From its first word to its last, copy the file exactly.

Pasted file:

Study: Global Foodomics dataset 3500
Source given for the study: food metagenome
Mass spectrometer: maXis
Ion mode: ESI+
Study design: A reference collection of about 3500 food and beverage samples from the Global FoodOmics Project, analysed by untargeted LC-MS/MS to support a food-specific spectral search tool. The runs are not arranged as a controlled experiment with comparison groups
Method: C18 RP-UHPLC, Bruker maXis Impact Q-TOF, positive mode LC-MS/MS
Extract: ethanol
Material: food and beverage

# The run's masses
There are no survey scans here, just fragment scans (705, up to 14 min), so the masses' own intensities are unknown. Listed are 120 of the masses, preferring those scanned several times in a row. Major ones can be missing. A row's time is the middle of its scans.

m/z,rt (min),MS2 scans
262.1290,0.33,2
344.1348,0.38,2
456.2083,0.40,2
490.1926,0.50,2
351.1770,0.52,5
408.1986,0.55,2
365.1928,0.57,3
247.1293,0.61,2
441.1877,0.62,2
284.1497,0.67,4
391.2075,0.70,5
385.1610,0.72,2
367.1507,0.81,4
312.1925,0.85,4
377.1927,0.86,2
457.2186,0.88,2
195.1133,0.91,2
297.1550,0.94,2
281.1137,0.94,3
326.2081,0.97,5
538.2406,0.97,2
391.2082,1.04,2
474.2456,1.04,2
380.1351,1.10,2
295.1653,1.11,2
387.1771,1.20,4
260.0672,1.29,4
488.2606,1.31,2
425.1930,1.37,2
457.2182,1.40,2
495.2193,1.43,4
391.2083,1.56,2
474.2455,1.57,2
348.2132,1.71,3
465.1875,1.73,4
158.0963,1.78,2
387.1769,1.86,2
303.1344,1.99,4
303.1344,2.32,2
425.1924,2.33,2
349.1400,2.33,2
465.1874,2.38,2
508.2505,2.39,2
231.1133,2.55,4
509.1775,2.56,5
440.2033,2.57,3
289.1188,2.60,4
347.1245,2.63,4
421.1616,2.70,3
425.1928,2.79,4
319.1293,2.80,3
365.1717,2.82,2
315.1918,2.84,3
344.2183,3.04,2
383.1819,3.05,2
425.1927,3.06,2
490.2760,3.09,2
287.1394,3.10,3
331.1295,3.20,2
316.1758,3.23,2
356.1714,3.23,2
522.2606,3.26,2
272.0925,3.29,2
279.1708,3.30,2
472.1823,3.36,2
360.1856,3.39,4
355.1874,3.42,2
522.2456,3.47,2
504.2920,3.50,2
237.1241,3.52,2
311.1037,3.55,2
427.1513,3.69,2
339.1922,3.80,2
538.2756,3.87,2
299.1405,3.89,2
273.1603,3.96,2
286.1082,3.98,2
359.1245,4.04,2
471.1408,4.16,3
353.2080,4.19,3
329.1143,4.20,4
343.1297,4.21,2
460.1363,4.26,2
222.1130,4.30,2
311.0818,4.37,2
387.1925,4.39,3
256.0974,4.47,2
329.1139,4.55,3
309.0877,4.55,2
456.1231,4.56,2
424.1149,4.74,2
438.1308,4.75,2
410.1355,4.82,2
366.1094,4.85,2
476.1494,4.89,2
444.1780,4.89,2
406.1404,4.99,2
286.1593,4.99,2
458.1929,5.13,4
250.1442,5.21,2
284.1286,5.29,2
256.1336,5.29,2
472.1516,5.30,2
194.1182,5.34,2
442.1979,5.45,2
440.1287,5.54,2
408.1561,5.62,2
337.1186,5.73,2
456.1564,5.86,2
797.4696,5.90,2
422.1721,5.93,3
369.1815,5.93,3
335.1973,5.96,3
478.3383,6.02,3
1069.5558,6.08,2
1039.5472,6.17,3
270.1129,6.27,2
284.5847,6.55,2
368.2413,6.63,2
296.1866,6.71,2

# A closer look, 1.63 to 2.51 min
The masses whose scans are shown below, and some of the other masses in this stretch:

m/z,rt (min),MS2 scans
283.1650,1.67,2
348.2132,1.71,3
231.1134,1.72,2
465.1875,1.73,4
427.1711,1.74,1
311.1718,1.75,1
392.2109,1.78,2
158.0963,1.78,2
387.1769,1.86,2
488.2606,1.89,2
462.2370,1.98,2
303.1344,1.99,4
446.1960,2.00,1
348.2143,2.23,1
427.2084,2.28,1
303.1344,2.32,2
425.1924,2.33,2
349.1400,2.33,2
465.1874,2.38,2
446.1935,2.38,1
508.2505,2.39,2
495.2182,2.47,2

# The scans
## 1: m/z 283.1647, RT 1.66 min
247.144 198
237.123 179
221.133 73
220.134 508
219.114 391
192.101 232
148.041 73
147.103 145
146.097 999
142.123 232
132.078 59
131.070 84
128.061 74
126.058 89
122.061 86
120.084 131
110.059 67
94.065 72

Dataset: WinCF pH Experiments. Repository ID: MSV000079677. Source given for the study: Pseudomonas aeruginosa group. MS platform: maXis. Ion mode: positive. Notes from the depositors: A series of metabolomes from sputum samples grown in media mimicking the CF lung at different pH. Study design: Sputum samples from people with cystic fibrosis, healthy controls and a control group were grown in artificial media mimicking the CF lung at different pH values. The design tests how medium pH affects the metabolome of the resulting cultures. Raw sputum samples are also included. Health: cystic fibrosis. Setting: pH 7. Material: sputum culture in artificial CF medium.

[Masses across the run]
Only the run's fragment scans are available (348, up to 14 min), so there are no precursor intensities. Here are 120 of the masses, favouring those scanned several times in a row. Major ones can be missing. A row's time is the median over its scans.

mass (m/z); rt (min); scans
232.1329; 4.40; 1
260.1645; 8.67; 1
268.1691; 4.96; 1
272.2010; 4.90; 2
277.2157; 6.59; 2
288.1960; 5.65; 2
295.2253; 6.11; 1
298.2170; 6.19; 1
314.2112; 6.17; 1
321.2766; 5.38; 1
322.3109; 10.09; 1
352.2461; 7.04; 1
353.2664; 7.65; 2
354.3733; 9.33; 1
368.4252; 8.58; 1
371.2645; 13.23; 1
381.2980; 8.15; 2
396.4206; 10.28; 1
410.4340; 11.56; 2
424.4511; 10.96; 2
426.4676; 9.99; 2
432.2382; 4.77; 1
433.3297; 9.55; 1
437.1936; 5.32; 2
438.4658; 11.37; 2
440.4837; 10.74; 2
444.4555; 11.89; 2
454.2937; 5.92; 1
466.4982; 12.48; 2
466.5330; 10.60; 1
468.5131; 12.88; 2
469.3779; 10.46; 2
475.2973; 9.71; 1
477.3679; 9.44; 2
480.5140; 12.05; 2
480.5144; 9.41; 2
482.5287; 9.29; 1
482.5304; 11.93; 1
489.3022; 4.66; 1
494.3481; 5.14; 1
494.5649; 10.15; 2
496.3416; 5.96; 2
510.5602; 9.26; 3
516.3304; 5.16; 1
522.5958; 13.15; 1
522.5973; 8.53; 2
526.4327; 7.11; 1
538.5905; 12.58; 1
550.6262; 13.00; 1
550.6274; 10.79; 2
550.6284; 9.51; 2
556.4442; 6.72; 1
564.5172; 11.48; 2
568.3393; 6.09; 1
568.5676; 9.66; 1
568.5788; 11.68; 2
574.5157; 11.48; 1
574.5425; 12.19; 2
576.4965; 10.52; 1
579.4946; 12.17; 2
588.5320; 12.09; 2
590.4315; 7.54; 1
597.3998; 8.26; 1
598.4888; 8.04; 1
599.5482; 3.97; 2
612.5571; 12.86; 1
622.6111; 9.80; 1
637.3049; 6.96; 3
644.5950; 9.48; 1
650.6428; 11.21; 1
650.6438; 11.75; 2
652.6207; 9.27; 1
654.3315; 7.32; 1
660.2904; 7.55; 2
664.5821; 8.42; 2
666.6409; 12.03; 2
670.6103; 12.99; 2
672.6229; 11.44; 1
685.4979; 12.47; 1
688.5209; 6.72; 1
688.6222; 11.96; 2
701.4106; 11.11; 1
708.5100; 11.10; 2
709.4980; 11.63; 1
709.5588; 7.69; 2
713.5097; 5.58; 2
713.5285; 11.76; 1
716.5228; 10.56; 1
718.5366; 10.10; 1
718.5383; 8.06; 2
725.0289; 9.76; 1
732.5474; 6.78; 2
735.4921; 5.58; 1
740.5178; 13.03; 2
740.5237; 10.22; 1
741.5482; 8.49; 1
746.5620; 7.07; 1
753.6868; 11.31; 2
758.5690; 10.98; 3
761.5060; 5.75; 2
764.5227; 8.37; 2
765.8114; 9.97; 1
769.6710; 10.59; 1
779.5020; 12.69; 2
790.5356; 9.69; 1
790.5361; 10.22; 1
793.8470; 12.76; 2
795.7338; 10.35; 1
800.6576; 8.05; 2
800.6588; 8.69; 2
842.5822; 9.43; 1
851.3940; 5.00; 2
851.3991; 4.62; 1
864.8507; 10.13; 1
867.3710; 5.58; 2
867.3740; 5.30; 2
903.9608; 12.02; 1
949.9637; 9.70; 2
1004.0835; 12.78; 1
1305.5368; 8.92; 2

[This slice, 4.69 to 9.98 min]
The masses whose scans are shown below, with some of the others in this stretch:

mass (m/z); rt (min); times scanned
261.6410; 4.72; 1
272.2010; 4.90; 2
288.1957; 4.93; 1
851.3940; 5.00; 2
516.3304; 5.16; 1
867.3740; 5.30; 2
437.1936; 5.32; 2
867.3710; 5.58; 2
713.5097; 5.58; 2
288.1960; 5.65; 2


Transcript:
Study: Global Foodomics dataset 3500
Source given for the study: food metagenome
Mass spectrometer: maXis
Ion mode: ESI+
Study design: A reference collection of about 3500 food and beverage samples from the Global FoodOmics Project, analysed by untargeted LC-MS/MS to support a food-specific spectral search tool. The runs are not arranged as a controlled experiment with comparison groups
Method: C18 RP-UHPLC, Bruker maXis Impact Q-TOF, positive mode LC-MS/MS
Extract: ethanol
Material: food and beverage

# The run's masses
There are no survey scans here, just fragment scans (705, up to 14 min), so the masses' own intensities are unknown. Listed are 120 of the masses, preferring those scanned several times in a row. Major ones can be missing. A row's time is the middle of its scans.

m/z,rt (min),MS2 scans
262.1290,0.33,2
344.1348,0.38,2
456.2083,0.40,2
490.1926,0.50,2
351.1770,0.52,5
408.1986,0.55,2
365.1928,0.57,3
247.1293,0.61,2
441.1877,0.62,2
284.1497,0.67,4
391.2075,0.70,5
385.1610,0.72,2
367.1507,0.81,4
312.1925,0.85,4
377.1927,0.86,2
457.2186,0.88,2
195.1133,0.91,2
297.1550,0.94,2
281.1137,0.94,3
326.2081,0.97,5
538.2406,0.97,2
391.2082,1.04,2
474.2456,1.04,2
380.1351,1.10,2
295.1653,1.11,2
387.1771,1.20,4
260.0672,1.29,4
488.2606,1.31,2
425.1930,1.37,2
457.2182,1.40,2
495.2193,1.43,4
391.2083,1.56,2
474.2455,1.57,2
348.2132,1.71,3
465.1875,1.73,4
158.0963,1.78,2
387.1769,1.86,2
303.1344,1.99,4
303.1344,2.32,2
425.1924,2.33,2
349.1400,2.33,2
465.1874,2.38,2
508.2505,2.39,2
231.1133,2.55,4
509.1775,2.56,5
440.2033,2.57,3
289.1188,2.60,4
347.1245,2.63,4
421.1616,2.70,3
425.1928,2.79,4
319.1293,2.80,3
365.1717,2.82,2
315.1918,2.84,3
344.2183,3.04,2
383.1819,3.05,2
425.1927,3.06,2
490.2760,3.09,2
287.1394,3.10,3
331.1295,3.20,2
316.1758,3.23,2
356.1714,3.23,2
522.2606,3.26,2
272.0925,3.29,2
279.1708,3.30,2
472.1823,3.36,2
360.1856,3.39,4
355.1874,3.42,2
522.2456,3.47,2
504.2920,3.50,2
237.1241,3.52,2
311.1037,3.55,2
427.1513,3.69,2
339.1922,3.80,2
538.2756,3.87,2
299.1405,3.89,2
273.1603,3.96,2
286.1082,3.98,2
359.1245,4.04,2
471.1408,4.16,3
353.2080,4.19,3
329.1143,4.20,4
343.1297,4.21,2
460.1363,4.26,2
222.1130,4.30,2
311.0818,4.37,2
387.1925,4.39,3
256.0974,4.47,2
329.1139,4.55,3
309.0877,4.55,2
456.1231,4.56,2
424.1149,4.74,2
438.1308,4.75,2
410.1355,4.82,2
366.1094,4.85,2
476.1494,4.89,2
444.1780,4.89,2
406.1404,4.99,2
286.1593,4.99,2
458.1929,5.13,4
250.1442,5.21,2
284.1286,5.29,2
256.1336,5.29,2
472.1516,5.30,2
194.1182,5.34,2
442.1979,5.45,2
440.1287,5.54,2
408.1561,5.62,2
337.1186,5.73,2
456.1564,5.86,2
797.4696,5.90,2
422.1721,5.93,3
369.1815,5.93,3
335.1973,5.96,3
478.3383,6.02,3
1069.5558,6.08,2
1039.5472,6.17,3
270.1129,6.27,2
284.5847,6.55,2
368.2413,6.63,2
296.1866,6.71,2

# A closer look, 1.63 to 2.51 min
The masses whose scans are shown below, and some of the other masses in this stretch:

m/z,rt (min),MS2 scans
283.1650,1.67,2
348.2132,1.71,3
231.1134,1.72,2
465.1875,1.73,4
427.1711,1.74,1
311.1718,1.75,1
392.2109,1.78,2
158.0963,1.78,2
387.1769,1.86,2
488.2606,1.89,2
462.2370,1.98,2
303.1344,1.99,4
446.1960,2.00,1
348.2143,2.23,1
427.2084,2.28,1
303.1344,2.32,2
425.1924,2.33,2
349.1400,2.33,2
465.1874,2.38,2
446.1935,2.38,1
508.2505,2.39,2
495.2182,2.47,2

# The scans
## 1: m/z 283.1647, RT 1.66 min
247.144 198
237.123 179
221.133 73
220.134 508
219.114 391
192.101 232
148.041 73
147.103 145
146.097 999
142.123 232
132.078 59
131.070 84
128.061 74
126.058 89
122.061 86
120.084 131
110.059 67
94.065 72

Dataset: WinCF pH Experiments. Repository ID: MSV000079677. Source given for the study: Pseudomonas aeruginosa group. MS platform: maXis. Ion mode: positive. Notes from the depositors: A series of metabolomes from sputum samples grown in media mimicking the CF lung at different pH. Study design: Sputum samples from people with cystic fibrosis, healthy controls and a control group were grown in artificial media mimicking the CF lung at different pH values. The design tests how medium pH affects the metabolome of the resulting cultures. Raw sputum samples are also included. Health: cystic fibrosis. Setting: pH 7. Material: sputum culture in artificial CF medium.

[Masses across the run]
Only the run's fragment scans are available (348, up to 14 min), so there are no precursor intensities. Here are 120 of the masses, favouring those scanned several times in a row. Major ones can be missing. A row's time is the median over its scans.

mass (m/z); rt (min); scans
232.1329; 4.40; 1
260.1645; 8.67; 1
268.1691; 4.96; 1
272.2010; 4.90; 2
277.2157; 6.59; 2
288.1960; 5.65; 2
295.2253; 6.11; 1
298.2170; 6.19; 1
314.2112; 6.17; 1
321.2766; 5.38; 1
322.3109; 10.09; 1
352.2461; 7.04; 1
353.2664; 7.65; 2
354.3733; 9.33; 1
368.4252; 8.58; 1
371.2645; 13.23; 1
381.2980; 8.15; 2
396.4206; 10.28; 1
410.4340; 11.56; 2
424.4511; 10.96; 2
426.4676; 9.99; 2
432.2382; 4.77; 1
433.3297; 9.55; 1
437.1936; 5.32; 2
438.4658; 11.37; 2
440.4837; 10.74; 2
444.4555; 11.89; 2
454.2937; 5.92; 1
466.4982; 12.48; 2
466.5330; 10.60; 1
468.5131; 12.88; 2
469.3779; 10.46; 2
475.2973; 9.71; 1
477.3679; 9.44; 2
480.5140; 12.05; 2
480.5144; 9.41; 2
482.5287; 9.29; 1
482.5304; 11.93; 1
489.3022; 4.66; 1
494.3481; 5.14; 1
494.5649; 10.15; 2
496.3416; 5.96; 2
510.5602; 9.26; 3
516.3304; 5.16; 1
522.5958; 13.15; 1
522.5973; 8.53; 2
526.4327; 7.11; 1
538.5905; 12.58; 1
550.6262; 13.00; 1
550.6274; 10.79; 2
550.6284; 9.51; 2
556.4442; 6.72; 1
564.5172; 11.48; 2
568.3393; 6.09; 1
568.5676; 9.66; 1
568.5788; 11.68; 2
574.5157; 11.48; 1
574.5425; 12.19; 2
576.4965; 10.52; 1
579.4946; 12.17; 2
588.5320; 12.09; 2
590.4315; 7.54; 1
597.3998; 8.26; 1
598.4888; 8.04; 1
599.5482; 3.97; 2
612.5571; 12.86; 1
622.6111; 9.80; 1
637.3049; 6.96; 3
644.5950; 9.48; 1
650.6428; 11.21; 1
650.6438; 11.75; 2
652.6207; 9.27; 1
654.3315; 7.32; 1
660.2904; 7.55; 2
664.5821; 8.42; 2
666.6409; 12.03; 2
670.6103; 12.99; 2
672.6229; 11.44; 1
685.4979; 12.47; 1
688.5209; 6.72; 1
688.6222; 11.96; 2
701.4106; 11.11; 1
708.5100; 11.10; 2
709.4980; 11.63; 1
709.5588; 7.69; 2
713.5097; 5.58; 2
713.5285; 11.76; 1
716.5228; 10.56; 1
718.5366; 10.10; 1
718.5383; 8.06; 2
725.0289; 9.76; 1
732.5474; 6.78; 2
735.4921; 5.58; 1
740.5178; 13.03; 2
740.5237; 10.22; 1
741.5482; 8.49; 1
746.5620; 7.07; 1
753.6868; 11.31; 2
758.5690; 10.98; 3
761.5060; 5.75; 2
764.5227; 8.37; 2
765.8114; 9.97; 1
769.6710; 10.59; 1
779.5020; 12.69; 2
790.5356; 9.69; 1
790.5361; 10.22; 1
793.8470; 12.76; 2
795.7338; 10.35; 1
800.6576; 8.05; 2
800.6588; 8.69; 2
842.5822; 9.43; 1
851.3940; 5.00; 2
851.3991; 4.62; 1
864.8507; 10.13; 1
867.3710; 5.58; 2
867.3740; 5.30; 2
903.9608; 12.02; 1
949.9637; 9.70; 2
1004.0835; 12.78; 1
1305.5368; 8.92; 2

[This slice, 4.69 to 9.98 min]
The masses whose scans are shown below, with some of the others in this stretch:

mass (m/z); rt (min); times scanned
261.6410; 4.72; 1
272.2010; 4.90; 2
288.1957; 4.93; 1
851.3940; 5.00; 2
516.3304; 5.16; 1
867.3740; 5.30; 2
437.1936; 5.32; 2
867.3710; 5.58; 2
713.5097; 5.58; 2
288.1960; 5.65; 2